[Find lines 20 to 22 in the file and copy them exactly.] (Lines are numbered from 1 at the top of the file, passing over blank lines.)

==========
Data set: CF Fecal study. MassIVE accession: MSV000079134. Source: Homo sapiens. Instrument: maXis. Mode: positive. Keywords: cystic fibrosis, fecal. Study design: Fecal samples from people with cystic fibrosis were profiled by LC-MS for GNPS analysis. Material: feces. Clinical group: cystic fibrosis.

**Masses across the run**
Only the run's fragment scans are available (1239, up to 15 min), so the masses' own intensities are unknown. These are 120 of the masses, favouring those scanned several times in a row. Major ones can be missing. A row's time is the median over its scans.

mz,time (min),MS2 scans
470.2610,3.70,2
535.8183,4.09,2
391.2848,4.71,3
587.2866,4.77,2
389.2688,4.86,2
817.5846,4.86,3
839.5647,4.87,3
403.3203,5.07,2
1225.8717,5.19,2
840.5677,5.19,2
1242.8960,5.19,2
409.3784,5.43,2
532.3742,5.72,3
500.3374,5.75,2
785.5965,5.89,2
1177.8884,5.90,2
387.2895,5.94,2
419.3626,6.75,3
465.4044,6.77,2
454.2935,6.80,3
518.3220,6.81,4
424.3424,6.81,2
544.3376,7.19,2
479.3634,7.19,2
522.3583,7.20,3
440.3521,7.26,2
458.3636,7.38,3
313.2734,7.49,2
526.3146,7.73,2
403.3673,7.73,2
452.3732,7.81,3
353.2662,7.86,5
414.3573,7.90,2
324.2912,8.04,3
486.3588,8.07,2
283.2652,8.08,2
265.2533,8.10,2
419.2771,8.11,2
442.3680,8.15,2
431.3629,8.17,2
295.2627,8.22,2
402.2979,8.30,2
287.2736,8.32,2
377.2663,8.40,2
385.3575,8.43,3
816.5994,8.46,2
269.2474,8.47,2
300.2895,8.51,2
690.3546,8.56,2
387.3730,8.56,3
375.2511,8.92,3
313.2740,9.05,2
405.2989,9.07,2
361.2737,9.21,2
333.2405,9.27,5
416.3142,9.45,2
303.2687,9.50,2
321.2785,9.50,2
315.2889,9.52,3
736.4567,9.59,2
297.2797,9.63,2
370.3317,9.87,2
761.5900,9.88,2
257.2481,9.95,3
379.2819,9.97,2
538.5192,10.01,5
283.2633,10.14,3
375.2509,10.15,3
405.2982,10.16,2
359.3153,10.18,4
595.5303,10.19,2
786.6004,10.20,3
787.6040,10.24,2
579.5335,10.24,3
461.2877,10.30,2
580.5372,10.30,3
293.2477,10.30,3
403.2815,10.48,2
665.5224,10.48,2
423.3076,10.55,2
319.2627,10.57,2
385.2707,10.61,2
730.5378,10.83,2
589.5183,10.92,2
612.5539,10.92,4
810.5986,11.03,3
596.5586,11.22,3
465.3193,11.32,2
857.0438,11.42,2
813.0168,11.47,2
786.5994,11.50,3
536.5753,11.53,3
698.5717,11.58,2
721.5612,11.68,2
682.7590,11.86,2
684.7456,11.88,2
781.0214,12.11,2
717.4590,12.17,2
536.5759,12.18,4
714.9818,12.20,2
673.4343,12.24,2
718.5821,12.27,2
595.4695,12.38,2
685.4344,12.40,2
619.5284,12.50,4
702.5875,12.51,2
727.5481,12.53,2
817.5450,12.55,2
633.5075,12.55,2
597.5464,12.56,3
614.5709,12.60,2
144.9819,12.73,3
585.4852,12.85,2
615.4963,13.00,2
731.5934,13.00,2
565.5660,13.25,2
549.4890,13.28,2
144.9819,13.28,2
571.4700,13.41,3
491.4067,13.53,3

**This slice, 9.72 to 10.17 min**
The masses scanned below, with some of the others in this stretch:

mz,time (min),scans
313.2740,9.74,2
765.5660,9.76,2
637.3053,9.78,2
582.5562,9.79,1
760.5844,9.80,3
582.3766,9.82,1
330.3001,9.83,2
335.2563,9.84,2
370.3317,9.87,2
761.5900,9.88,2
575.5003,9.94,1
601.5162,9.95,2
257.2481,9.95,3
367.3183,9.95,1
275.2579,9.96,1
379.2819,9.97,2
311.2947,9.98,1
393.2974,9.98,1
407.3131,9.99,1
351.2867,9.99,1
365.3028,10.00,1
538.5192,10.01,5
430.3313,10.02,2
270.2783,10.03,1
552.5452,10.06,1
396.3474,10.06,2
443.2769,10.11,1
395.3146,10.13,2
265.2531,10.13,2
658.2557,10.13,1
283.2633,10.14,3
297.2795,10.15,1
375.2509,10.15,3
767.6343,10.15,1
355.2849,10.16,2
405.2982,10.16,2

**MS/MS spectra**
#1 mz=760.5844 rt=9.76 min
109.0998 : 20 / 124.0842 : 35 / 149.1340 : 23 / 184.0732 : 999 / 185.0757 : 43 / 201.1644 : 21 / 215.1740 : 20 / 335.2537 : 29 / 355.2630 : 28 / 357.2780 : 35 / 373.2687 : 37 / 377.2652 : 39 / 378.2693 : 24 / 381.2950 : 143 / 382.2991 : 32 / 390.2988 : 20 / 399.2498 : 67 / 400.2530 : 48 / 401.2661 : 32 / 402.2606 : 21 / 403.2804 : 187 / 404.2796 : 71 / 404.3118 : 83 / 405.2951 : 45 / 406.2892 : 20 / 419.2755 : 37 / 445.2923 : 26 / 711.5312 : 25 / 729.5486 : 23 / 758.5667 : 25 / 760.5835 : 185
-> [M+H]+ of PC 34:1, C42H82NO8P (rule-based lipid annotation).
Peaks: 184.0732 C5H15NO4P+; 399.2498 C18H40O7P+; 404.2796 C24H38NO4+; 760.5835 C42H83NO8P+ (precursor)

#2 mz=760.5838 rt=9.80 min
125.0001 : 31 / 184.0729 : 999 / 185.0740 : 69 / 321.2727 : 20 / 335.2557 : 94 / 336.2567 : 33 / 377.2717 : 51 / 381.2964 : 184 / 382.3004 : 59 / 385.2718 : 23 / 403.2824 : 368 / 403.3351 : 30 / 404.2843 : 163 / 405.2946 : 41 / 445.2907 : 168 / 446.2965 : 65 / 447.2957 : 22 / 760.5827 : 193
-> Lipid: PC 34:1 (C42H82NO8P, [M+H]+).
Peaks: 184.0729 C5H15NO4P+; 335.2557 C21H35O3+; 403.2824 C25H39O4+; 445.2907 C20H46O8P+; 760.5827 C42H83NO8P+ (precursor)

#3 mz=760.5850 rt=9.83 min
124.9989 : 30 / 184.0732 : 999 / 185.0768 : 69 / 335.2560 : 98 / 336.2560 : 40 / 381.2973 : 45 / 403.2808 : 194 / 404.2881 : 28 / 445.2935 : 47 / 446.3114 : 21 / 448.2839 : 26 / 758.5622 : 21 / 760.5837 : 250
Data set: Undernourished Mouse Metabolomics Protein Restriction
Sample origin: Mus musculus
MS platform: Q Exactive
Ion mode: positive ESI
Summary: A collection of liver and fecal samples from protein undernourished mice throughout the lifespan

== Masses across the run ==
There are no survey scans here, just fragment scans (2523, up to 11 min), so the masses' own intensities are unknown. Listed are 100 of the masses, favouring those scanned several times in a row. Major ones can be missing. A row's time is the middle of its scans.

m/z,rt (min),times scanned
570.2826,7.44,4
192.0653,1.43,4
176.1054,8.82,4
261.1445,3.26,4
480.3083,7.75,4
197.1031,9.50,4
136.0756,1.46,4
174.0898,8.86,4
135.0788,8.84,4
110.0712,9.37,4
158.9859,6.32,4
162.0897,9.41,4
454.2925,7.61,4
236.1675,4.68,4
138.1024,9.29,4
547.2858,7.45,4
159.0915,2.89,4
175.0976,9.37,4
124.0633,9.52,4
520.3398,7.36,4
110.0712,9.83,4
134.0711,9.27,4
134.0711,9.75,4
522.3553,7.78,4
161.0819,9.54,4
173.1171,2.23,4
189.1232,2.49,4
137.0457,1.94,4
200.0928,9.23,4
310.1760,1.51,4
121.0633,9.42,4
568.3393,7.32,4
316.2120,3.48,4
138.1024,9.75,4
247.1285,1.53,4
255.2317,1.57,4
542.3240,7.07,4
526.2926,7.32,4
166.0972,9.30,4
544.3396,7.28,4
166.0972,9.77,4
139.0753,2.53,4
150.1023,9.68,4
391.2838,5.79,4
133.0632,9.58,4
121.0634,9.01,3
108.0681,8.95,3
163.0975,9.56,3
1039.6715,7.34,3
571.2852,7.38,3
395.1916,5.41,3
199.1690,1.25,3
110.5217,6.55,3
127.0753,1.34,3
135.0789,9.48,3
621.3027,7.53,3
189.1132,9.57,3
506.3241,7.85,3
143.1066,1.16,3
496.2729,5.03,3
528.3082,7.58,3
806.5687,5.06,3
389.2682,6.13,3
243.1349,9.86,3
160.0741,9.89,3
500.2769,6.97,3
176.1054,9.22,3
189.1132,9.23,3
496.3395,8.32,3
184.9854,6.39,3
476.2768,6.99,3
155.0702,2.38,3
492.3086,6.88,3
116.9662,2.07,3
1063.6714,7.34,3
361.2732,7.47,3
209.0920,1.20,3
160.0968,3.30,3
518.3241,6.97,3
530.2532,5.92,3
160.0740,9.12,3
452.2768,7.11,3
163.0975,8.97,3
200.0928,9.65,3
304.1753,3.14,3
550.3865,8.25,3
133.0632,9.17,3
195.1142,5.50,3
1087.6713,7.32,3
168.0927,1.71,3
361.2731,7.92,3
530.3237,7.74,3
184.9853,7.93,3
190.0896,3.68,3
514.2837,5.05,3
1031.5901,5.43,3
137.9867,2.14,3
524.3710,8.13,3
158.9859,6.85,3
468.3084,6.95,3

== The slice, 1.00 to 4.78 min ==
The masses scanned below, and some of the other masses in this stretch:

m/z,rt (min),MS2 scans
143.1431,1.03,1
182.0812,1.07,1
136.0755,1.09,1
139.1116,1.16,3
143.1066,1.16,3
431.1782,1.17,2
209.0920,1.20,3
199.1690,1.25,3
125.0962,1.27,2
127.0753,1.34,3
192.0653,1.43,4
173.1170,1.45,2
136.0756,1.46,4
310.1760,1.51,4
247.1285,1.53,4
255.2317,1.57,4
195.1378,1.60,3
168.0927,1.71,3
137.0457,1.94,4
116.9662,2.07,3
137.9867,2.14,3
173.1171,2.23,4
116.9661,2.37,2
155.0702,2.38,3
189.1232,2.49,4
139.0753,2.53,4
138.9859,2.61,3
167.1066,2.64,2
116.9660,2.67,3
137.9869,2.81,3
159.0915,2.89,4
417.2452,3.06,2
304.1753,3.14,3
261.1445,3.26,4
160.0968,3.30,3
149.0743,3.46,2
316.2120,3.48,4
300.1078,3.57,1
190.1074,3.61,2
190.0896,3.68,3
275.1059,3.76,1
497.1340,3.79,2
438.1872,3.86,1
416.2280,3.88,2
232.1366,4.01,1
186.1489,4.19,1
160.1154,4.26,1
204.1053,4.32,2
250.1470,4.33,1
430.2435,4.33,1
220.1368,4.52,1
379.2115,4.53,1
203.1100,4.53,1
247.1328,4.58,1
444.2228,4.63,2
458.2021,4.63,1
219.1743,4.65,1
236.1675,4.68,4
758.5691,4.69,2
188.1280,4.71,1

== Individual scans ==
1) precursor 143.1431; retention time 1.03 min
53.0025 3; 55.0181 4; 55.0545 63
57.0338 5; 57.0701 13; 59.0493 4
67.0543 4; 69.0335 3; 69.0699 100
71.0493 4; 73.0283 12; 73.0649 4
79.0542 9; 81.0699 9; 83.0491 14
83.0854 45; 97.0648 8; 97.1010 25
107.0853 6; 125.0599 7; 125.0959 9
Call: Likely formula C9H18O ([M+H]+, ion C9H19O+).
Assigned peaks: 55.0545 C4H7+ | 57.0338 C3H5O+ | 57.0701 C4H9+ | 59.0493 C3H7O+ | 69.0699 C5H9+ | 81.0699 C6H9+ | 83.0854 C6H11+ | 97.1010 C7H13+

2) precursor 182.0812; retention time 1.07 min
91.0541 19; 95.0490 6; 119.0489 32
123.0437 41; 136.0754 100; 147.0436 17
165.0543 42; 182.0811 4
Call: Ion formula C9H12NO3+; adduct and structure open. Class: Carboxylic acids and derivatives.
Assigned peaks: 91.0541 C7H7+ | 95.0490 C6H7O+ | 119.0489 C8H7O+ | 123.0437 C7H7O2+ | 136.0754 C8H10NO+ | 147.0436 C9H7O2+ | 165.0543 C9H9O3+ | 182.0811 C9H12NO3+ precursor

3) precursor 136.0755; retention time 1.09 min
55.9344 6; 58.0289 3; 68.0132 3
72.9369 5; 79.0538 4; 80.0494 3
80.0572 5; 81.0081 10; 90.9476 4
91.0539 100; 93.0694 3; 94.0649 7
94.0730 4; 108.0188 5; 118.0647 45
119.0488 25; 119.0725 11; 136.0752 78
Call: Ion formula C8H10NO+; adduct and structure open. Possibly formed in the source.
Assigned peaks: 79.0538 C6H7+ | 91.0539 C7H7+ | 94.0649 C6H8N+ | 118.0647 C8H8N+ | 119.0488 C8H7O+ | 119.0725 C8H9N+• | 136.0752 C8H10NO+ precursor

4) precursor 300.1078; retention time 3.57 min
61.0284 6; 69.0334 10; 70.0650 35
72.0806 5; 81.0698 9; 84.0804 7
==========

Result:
1177.8884,5.90,2
387.2895,5.94,2
419.3626,6.75,3